“You CAN have it all. You just can’t have it all at once”

What Makes Us Creative

Tommy McHugh spent most of his life beating the living shit out of people, injecting heroin and spending time in jail. At age 51 he had a stroke causing two small haemorrhages on both sides of his brain, which doctors managed to repair using a metal clip and coil.

When Tommy returned home from hospital he couldn’t walk. He couldn’t eat. He didn’t recognize his ex-wife who was looking after him. He spoke in an odd rhyming stream of words. His ex-wife recognized that this was his way of trying to communicate, so she gave him a pad and paper to express himself in writing. Tommy started writing poetry and then sketching, painting and sculpting. As he regained his memory and physical functions, a dramatically different personality revealed itself. Gone was the dark aggressive character he had been for half a century. Instead there was a calm, sensitive and thoughtful man. He had also retained this intense compulsion to create art.

No one knows exactly what happened from a medical perspective. All the neuropsychologist could suggest was that the brain damage had disinhibited the neural pathways which were blocking Tommy’s sensitive side and creative tendencies from coming to the fore.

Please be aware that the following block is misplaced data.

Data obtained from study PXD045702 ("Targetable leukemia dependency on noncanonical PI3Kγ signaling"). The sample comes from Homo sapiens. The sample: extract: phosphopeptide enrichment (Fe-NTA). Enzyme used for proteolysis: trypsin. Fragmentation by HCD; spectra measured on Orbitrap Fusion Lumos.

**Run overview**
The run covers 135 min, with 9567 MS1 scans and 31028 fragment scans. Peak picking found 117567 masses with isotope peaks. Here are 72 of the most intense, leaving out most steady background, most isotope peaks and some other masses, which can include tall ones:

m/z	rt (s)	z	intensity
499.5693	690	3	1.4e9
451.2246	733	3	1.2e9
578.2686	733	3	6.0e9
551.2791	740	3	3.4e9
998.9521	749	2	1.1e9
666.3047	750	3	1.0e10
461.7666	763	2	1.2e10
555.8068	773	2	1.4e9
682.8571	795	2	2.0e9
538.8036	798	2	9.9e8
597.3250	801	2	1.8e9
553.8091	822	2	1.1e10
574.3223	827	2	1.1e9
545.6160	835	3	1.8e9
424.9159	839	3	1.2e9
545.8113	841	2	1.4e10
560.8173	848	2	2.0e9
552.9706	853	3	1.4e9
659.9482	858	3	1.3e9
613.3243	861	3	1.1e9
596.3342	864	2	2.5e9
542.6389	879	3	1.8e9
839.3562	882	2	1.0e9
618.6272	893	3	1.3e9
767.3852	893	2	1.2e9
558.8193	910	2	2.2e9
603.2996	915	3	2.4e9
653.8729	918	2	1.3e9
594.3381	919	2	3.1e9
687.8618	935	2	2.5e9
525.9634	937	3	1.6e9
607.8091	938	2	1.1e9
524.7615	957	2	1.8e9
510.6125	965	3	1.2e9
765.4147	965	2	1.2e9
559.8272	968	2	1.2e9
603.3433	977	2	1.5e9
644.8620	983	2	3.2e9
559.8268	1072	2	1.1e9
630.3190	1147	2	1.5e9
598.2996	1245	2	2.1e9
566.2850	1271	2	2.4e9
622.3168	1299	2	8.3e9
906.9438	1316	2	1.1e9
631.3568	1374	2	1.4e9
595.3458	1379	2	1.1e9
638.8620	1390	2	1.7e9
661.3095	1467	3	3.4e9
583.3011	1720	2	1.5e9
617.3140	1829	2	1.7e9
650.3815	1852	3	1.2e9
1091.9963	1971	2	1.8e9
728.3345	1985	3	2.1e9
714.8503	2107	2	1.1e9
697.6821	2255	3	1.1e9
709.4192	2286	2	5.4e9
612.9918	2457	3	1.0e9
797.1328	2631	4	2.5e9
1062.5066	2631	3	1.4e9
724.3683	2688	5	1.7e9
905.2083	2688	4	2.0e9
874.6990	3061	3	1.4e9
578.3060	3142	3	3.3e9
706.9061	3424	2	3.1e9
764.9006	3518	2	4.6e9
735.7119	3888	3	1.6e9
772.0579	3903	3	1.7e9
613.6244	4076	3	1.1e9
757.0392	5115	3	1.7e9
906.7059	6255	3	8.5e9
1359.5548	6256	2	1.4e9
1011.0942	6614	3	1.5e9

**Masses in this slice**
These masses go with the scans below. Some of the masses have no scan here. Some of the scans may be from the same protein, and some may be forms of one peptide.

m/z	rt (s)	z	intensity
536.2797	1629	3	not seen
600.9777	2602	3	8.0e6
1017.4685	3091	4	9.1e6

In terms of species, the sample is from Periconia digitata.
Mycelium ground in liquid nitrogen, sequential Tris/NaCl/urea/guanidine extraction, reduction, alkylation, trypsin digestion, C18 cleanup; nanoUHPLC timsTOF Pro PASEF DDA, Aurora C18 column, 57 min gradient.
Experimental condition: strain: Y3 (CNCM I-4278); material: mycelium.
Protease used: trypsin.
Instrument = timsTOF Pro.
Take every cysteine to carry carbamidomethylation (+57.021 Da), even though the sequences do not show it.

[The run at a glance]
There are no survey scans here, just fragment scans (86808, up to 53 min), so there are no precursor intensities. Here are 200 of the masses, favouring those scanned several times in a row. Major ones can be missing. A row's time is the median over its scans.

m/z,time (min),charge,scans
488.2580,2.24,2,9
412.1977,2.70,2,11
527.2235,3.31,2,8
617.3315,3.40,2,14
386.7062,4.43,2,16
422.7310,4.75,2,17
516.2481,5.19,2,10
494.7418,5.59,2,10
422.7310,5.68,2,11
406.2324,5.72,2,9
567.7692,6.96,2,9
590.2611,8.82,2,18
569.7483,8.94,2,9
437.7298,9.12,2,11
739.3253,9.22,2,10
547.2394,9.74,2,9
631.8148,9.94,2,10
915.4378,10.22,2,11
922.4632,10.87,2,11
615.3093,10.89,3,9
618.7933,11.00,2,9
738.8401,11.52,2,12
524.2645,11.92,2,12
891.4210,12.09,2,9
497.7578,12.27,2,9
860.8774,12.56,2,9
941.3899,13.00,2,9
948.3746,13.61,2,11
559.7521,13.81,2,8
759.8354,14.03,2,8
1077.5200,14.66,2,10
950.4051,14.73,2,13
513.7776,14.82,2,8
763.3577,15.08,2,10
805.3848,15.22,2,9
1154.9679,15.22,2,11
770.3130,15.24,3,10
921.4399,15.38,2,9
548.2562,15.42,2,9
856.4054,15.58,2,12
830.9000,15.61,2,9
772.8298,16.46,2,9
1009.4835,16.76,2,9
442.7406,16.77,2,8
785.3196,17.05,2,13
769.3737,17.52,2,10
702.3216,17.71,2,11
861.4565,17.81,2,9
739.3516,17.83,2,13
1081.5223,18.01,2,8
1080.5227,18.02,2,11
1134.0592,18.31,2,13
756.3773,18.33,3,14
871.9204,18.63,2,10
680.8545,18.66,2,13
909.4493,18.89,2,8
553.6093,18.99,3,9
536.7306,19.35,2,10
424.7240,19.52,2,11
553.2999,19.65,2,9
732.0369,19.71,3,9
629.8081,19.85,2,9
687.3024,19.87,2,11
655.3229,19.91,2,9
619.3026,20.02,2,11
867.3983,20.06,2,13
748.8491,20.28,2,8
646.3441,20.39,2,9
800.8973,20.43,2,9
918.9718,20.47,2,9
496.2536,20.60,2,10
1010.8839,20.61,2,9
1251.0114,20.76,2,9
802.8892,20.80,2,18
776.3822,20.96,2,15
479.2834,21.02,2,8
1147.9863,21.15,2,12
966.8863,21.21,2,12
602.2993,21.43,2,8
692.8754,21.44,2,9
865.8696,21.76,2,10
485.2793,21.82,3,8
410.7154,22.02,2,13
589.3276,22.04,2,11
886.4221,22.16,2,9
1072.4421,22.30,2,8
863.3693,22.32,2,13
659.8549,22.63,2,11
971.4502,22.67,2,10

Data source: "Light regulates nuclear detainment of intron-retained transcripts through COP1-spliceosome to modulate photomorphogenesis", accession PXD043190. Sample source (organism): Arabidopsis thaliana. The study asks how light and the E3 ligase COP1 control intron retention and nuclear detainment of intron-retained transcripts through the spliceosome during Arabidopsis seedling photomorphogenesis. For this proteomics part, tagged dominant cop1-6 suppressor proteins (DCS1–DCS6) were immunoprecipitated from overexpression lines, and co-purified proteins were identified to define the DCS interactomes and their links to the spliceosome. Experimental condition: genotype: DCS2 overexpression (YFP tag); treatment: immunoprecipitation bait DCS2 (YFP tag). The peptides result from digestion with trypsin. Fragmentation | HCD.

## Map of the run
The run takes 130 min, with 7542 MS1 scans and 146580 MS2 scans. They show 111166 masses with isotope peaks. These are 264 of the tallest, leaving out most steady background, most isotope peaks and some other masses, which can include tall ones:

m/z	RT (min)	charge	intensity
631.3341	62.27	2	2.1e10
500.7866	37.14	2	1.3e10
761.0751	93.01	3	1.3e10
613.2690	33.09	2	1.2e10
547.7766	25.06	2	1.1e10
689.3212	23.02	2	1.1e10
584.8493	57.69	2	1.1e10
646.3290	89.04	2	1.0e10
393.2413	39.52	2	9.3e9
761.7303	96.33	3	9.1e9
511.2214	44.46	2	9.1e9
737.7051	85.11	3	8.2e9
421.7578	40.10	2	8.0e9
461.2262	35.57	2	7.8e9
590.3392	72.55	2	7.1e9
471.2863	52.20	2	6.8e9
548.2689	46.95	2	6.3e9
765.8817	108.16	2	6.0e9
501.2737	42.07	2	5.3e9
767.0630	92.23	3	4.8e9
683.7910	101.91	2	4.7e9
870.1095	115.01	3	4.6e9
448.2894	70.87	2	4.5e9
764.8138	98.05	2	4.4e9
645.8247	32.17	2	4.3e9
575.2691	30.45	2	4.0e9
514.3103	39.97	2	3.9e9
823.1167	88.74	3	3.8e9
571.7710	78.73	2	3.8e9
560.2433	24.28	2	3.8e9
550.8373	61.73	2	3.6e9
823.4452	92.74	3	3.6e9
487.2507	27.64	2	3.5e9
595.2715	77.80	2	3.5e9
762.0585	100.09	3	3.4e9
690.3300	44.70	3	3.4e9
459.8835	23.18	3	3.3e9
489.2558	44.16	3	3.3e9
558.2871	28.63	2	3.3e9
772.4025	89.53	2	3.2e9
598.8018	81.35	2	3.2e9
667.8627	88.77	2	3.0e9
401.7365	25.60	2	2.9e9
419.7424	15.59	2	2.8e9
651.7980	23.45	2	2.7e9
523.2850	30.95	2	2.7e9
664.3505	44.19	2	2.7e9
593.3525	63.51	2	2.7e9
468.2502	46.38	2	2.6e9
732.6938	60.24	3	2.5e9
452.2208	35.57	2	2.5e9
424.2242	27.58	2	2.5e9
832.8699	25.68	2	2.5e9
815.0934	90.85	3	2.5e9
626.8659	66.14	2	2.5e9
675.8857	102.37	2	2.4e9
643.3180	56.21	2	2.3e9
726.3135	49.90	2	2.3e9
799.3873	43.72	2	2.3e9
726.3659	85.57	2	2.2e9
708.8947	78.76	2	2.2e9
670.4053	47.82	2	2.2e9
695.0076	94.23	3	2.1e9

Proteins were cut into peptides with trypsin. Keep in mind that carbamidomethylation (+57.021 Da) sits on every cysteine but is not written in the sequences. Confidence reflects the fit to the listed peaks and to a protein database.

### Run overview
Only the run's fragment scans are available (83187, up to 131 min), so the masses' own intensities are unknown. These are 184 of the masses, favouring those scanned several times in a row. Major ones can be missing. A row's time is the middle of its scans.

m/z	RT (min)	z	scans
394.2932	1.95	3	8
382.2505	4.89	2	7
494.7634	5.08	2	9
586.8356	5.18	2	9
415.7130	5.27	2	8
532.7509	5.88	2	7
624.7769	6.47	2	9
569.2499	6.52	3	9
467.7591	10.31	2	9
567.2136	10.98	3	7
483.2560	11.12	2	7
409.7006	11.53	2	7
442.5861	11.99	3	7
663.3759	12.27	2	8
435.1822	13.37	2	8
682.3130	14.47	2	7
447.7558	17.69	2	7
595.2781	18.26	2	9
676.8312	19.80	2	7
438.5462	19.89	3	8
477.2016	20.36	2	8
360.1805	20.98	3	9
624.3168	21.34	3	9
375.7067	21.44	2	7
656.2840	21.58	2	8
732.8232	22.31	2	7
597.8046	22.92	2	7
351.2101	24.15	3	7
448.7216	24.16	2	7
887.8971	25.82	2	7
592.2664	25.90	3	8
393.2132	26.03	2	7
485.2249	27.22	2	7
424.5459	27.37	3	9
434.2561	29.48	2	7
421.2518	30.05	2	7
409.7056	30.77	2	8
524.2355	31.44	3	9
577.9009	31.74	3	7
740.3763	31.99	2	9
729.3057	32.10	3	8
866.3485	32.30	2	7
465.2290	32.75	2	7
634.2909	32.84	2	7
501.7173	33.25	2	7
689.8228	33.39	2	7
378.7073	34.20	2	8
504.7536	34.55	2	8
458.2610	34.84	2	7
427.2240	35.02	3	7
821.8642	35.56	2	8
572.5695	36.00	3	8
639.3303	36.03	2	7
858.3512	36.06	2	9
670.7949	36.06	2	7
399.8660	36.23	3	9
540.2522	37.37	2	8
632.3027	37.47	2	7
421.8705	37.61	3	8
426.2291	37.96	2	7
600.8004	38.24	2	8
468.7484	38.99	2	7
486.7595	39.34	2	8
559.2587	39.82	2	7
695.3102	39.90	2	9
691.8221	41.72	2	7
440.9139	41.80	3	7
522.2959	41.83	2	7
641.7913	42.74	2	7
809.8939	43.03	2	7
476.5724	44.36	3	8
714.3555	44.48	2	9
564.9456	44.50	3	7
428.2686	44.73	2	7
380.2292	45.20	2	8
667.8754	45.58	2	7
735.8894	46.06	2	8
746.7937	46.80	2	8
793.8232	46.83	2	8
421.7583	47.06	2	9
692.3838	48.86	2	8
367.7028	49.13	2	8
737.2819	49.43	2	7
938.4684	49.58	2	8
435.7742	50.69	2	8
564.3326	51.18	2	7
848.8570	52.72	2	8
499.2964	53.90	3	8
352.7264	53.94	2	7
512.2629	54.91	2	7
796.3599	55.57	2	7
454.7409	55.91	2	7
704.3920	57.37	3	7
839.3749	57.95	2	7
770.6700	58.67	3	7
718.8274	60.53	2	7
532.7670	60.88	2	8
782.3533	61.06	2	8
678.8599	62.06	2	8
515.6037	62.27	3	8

Tommy has said poignantly:

“It’s opened me up to the person I feel I should have been 40 years ago”

As someone who works in the creative industries, I’ve always had a strong belief that creativity is something which can be nurtured, developed and stretched. Cases like Tommy’s inevitably raise the question, how much of creativity is biologically determined?

We know that particular people are born with a greater tendency towards creativity. Openness is an innate personality trait often highly correlated with creativity in both the arts and sciences. There’s also a mixed association with low conscientiousness. Creativity is also linked with higher levels of general intelligence, which has a large genetic component.